Lloyds Banking Group. The Glasgow Bank. https://www.lloydsbankinggroup.com/our-group/our-heritage/
 Angus and Rosemary’s Miscellany of Malvern. Biography of Robert Sellar. http://www.the-malvern-hills.uk/other_history_robert_sellar.htm
 Measuring Worth (2020). https://www.measuringworth.com/m/calculators/ukcompare
 Addison, op. cit. p. 205.
 Marriages (PR) England. Liverpool, Lancashire. 12 March 1822. DENNISTOUN, Alexander and THOMSON, Eleanor, Jane. Collection: Lancashire, England, Church of England Marriages and Banns 1754 – 1936.
 Sellar, E. M. (1907). Recollections and Impressions. 4th Impression. Edinburgh and London: William Blackwood and Sons. p. 9 https://archive.org/details/recollectionsimp00selluoft/page/n3/mode/2up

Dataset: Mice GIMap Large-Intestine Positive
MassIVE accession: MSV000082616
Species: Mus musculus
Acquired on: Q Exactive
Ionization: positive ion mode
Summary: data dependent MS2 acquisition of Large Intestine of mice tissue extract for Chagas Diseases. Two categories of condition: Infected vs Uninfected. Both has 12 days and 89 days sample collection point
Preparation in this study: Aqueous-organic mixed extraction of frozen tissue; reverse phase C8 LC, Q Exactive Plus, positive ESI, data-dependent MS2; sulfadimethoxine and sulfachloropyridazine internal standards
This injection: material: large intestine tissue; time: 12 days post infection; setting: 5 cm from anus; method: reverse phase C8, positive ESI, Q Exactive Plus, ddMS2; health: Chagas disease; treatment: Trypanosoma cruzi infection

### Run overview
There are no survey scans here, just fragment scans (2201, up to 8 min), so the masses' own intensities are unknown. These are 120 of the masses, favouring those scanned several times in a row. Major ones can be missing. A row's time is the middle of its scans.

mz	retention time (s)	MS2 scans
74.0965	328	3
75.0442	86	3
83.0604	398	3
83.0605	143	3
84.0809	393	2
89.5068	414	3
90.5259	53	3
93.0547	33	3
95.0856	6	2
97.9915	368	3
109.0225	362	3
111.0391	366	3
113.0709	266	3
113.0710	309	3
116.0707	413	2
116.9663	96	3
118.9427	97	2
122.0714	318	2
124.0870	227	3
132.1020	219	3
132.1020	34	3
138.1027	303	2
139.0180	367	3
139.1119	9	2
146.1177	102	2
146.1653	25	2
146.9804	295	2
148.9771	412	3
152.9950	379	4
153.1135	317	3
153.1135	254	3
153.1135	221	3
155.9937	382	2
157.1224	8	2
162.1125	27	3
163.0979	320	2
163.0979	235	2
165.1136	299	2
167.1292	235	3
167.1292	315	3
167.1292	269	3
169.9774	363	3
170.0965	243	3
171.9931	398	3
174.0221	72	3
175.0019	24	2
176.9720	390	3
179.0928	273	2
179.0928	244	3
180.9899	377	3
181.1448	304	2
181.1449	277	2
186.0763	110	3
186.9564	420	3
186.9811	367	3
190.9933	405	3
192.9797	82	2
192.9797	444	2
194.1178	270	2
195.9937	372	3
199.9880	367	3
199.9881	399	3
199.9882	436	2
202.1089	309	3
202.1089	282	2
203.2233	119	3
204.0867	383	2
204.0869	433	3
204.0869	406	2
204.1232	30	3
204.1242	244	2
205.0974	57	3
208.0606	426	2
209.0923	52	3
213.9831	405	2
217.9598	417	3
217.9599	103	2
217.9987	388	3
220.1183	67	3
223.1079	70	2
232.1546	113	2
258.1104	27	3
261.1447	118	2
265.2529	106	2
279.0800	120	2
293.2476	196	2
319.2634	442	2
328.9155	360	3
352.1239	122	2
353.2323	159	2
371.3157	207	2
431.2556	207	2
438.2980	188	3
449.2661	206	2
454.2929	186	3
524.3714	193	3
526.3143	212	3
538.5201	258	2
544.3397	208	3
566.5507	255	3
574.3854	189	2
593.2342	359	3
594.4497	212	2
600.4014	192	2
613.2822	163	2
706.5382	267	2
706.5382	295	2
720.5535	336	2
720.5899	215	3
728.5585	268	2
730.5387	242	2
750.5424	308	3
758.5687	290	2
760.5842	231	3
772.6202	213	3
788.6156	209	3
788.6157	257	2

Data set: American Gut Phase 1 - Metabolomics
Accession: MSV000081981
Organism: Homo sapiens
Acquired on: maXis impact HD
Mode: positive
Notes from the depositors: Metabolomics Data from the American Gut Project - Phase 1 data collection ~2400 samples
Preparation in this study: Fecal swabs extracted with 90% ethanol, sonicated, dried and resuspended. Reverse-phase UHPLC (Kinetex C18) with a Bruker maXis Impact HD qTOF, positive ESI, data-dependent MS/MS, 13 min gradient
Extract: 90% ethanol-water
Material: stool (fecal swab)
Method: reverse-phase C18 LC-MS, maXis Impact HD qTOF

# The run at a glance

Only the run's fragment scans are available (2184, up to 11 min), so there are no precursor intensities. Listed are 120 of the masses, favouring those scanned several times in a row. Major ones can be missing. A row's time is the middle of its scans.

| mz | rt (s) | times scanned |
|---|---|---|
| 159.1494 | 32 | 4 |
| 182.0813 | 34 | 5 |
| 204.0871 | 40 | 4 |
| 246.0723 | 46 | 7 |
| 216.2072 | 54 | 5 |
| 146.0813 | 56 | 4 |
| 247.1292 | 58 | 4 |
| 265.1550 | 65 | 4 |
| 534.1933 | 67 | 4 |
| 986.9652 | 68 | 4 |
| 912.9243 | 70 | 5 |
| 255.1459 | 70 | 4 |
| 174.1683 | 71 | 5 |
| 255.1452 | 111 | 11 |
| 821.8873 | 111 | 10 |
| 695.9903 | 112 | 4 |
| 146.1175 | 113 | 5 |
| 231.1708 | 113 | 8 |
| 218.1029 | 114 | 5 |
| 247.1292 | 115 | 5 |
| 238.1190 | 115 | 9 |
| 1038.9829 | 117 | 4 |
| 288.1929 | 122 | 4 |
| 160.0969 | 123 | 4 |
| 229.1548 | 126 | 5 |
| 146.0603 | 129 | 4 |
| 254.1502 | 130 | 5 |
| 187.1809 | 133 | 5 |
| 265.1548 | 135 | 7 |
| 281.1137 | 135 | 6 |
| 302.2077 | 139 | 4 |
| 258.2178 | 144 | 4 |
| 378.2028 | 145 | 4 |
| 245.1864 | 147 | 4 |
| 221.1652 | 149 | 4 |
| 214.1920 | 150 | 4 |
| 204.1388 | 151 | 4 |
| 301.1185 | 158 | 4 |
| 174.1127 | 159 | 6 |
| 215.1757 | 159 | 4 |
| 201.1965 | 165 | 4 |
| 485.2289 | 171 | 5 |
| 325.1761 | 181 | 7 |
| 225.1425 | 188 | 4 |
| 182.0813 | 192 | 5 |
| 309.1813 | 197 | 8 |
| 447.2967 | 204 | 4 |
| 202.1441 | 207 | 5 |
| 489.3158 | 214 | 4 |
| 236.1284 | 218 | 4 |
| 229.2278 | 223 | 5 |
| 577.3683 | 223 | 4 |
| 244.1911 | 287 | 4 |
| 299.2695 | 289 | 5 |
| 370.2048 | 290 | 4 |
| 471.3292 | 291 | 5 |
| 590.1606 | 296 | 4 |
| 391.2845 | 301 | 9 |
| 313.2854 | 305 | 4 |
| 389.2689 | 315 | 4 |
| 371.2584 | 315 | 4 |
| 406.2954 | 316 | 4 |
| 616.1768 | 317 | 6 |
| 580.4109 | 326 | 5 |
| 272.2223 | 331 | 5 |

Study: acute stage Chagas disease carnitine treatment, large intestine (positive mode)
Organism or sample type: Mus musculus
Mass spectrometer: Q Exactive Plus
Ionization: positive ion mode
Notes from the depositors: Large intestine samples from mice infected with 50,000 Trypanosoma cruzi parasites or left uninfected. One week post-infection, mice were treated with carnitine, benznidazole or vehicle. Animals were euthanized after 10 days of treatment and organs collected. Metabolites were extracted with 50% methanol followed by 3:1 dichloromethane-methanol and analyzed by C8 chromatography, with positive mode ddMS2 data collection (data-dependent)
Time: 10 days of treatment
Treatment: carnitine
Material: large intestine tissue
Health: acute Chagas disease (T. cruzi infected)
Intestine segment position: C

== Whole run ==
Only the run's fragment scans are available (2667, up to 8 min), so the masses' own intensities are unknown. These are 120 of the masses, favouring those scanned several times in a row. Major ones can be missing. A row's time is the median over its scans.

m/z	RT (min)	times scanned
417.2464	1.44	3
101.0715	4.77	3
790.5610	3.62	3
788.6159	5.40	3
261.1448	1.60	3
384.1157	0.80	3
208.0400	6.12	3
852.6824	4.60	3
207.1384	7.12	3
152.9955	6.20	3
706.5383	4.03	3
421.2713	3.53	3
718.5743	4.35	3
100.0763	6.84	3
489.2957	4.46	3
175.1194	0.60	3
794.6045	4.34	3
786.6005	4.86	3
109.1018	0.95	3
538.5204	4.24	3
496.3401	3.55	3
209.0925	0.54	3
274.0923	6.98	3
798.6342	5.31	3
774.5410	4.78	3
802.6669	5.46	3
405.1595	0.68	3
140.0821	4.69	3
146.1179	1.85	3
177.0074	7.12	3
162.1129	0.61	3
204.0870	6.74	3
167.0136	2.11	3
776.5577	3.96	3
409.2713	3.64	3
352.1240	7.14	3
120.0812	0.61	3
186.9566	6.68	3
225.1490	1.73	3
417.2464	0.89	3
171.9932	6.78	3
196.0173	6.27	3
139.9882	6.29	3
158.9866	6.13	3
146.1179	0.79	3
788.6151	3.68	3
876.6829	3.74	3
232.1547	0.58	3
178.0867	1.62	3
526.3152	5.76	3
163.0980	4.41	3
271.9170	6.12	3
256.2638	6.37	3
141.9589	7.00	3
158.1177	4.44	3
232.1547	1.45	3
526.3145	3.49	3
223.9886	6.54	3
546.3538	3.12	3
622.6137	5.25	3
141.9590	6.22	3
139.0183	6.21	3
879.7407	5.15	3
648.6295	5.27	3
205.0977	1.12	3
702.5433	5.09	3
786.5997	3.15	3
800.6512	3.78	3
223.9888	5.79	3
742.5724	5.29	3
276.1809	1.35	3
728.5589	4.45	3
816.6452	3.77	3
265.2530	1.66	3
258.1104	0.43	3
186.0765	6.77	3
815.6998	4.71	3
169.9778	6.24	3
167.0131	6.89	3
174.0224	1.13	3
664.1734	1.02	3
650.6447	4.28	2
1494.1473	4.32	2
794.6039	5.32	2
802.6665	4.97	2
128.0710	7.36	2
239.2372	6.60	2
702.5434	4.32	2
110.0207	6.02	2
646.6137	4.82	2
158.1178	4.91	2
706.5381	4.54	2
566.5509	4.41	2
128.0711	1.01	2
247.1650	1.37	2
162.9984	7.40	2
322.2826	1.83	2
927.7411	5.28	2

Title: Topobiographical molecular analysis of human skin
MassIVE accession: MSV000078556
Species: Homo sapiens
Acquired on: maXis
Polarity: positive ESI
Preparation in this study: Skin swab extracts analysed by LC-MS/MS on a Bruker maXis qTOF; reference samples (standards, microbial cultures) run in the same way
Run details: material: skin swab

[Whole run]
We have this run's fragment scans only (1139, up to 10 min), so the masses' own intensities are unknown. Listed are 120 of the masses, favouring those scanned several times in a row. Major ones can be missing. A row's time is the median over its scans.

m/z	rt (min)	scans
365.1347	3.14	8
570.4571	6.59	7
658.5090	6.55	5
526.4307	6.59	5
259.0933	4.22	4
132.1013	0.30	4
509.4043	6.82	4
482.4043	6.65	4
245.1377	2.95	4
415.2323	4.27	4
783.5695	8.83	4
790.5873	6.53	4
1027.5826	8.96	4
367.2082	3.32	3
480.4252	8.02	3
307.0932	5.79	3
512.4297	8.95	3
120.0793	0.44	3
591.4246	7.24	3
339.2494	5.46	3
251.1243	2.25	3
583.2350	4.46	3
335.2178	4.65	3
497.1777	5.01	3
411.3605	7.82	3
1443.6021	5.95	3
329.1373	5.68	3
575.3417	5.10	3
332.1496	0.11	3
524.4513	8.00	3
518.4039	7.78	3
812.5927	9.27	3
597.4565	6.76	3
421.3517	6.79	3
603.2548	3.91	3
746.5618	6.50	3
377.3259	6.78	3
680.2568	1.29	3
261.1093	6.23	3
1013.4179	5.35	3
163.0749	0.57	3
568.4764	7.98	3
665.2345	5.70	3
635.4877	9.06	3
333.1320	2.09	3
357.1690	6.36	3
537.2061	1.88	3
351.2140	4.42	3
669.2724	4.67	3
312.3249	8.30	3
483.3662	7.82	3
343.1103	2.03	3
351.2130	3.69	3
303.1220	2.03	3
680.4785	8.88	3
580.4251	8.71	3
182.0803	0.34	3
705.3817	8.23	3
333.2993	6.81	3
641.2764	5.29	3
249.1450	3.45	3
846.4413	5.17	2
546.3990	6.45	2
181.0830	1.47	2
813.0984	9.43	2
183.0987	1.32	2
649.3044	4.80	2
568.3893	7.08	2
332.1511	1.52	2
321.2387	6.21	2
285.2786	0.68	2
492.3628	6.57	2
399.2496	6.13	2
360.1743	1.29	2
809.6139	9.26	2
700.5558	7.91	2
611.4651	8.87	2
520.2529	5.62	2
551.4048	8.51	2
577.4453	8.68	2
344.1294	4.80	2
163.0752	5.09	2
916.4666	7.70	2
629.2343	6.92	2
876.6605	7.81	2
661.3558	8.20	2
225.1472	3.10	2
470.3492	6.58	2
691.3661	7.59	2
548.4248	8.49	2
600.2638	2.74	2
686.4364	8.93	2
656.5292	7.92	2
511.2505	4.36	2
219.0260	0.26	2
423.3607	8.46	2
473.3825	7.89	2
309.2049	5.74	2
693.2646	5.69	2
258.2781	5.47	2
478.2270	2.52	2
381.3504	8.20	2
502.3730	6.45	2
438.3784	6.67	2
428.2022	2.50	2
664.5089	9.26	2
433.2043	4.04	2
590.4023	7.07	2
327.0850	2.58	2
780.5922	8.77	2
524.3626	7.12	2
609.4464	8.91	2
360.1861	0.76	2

Edinburgh Gazette. (1847) 28 September 1847. Issue 5683, p. 489. https://www.thegazette.co.uk/Edinburgh/issue/5683/page/489
 London Gazette. (1867) 4 January 1867. Issue 23205, p. 108. https://www.thegazette.co.uk/London/issue/23205/page/108
 London Gazette. (1870) 4 January 1870. Issue 23574, p. 34. https://www.thegazette.co.uk/London/issue/23574/page/34
 Venn, J.A. (1944) Alumni Cantabrigienses. Part II from 1752 to 1900. Vol II. Cambridge: University Press. p. 279. https://archive.org/details/p2alumnicantabri02univuoft/page/278/mode/2up
 London Gazette. (1870) 1 August 1870. Issue 23640, p. 3646. https://www.thegazette.co.uk/London/issue/23640/page/3646
 London Gazette. (1876) 14 June 1876. Issue 24336, p. 3458. https://www.thegazette.co.uk/London/issue/24336/page/3458
 London Gazette. (1892) 22 November 1892. Issue 26347, p. 6580. https://www.thegazette.co.uk/London/issue/26347/page/6580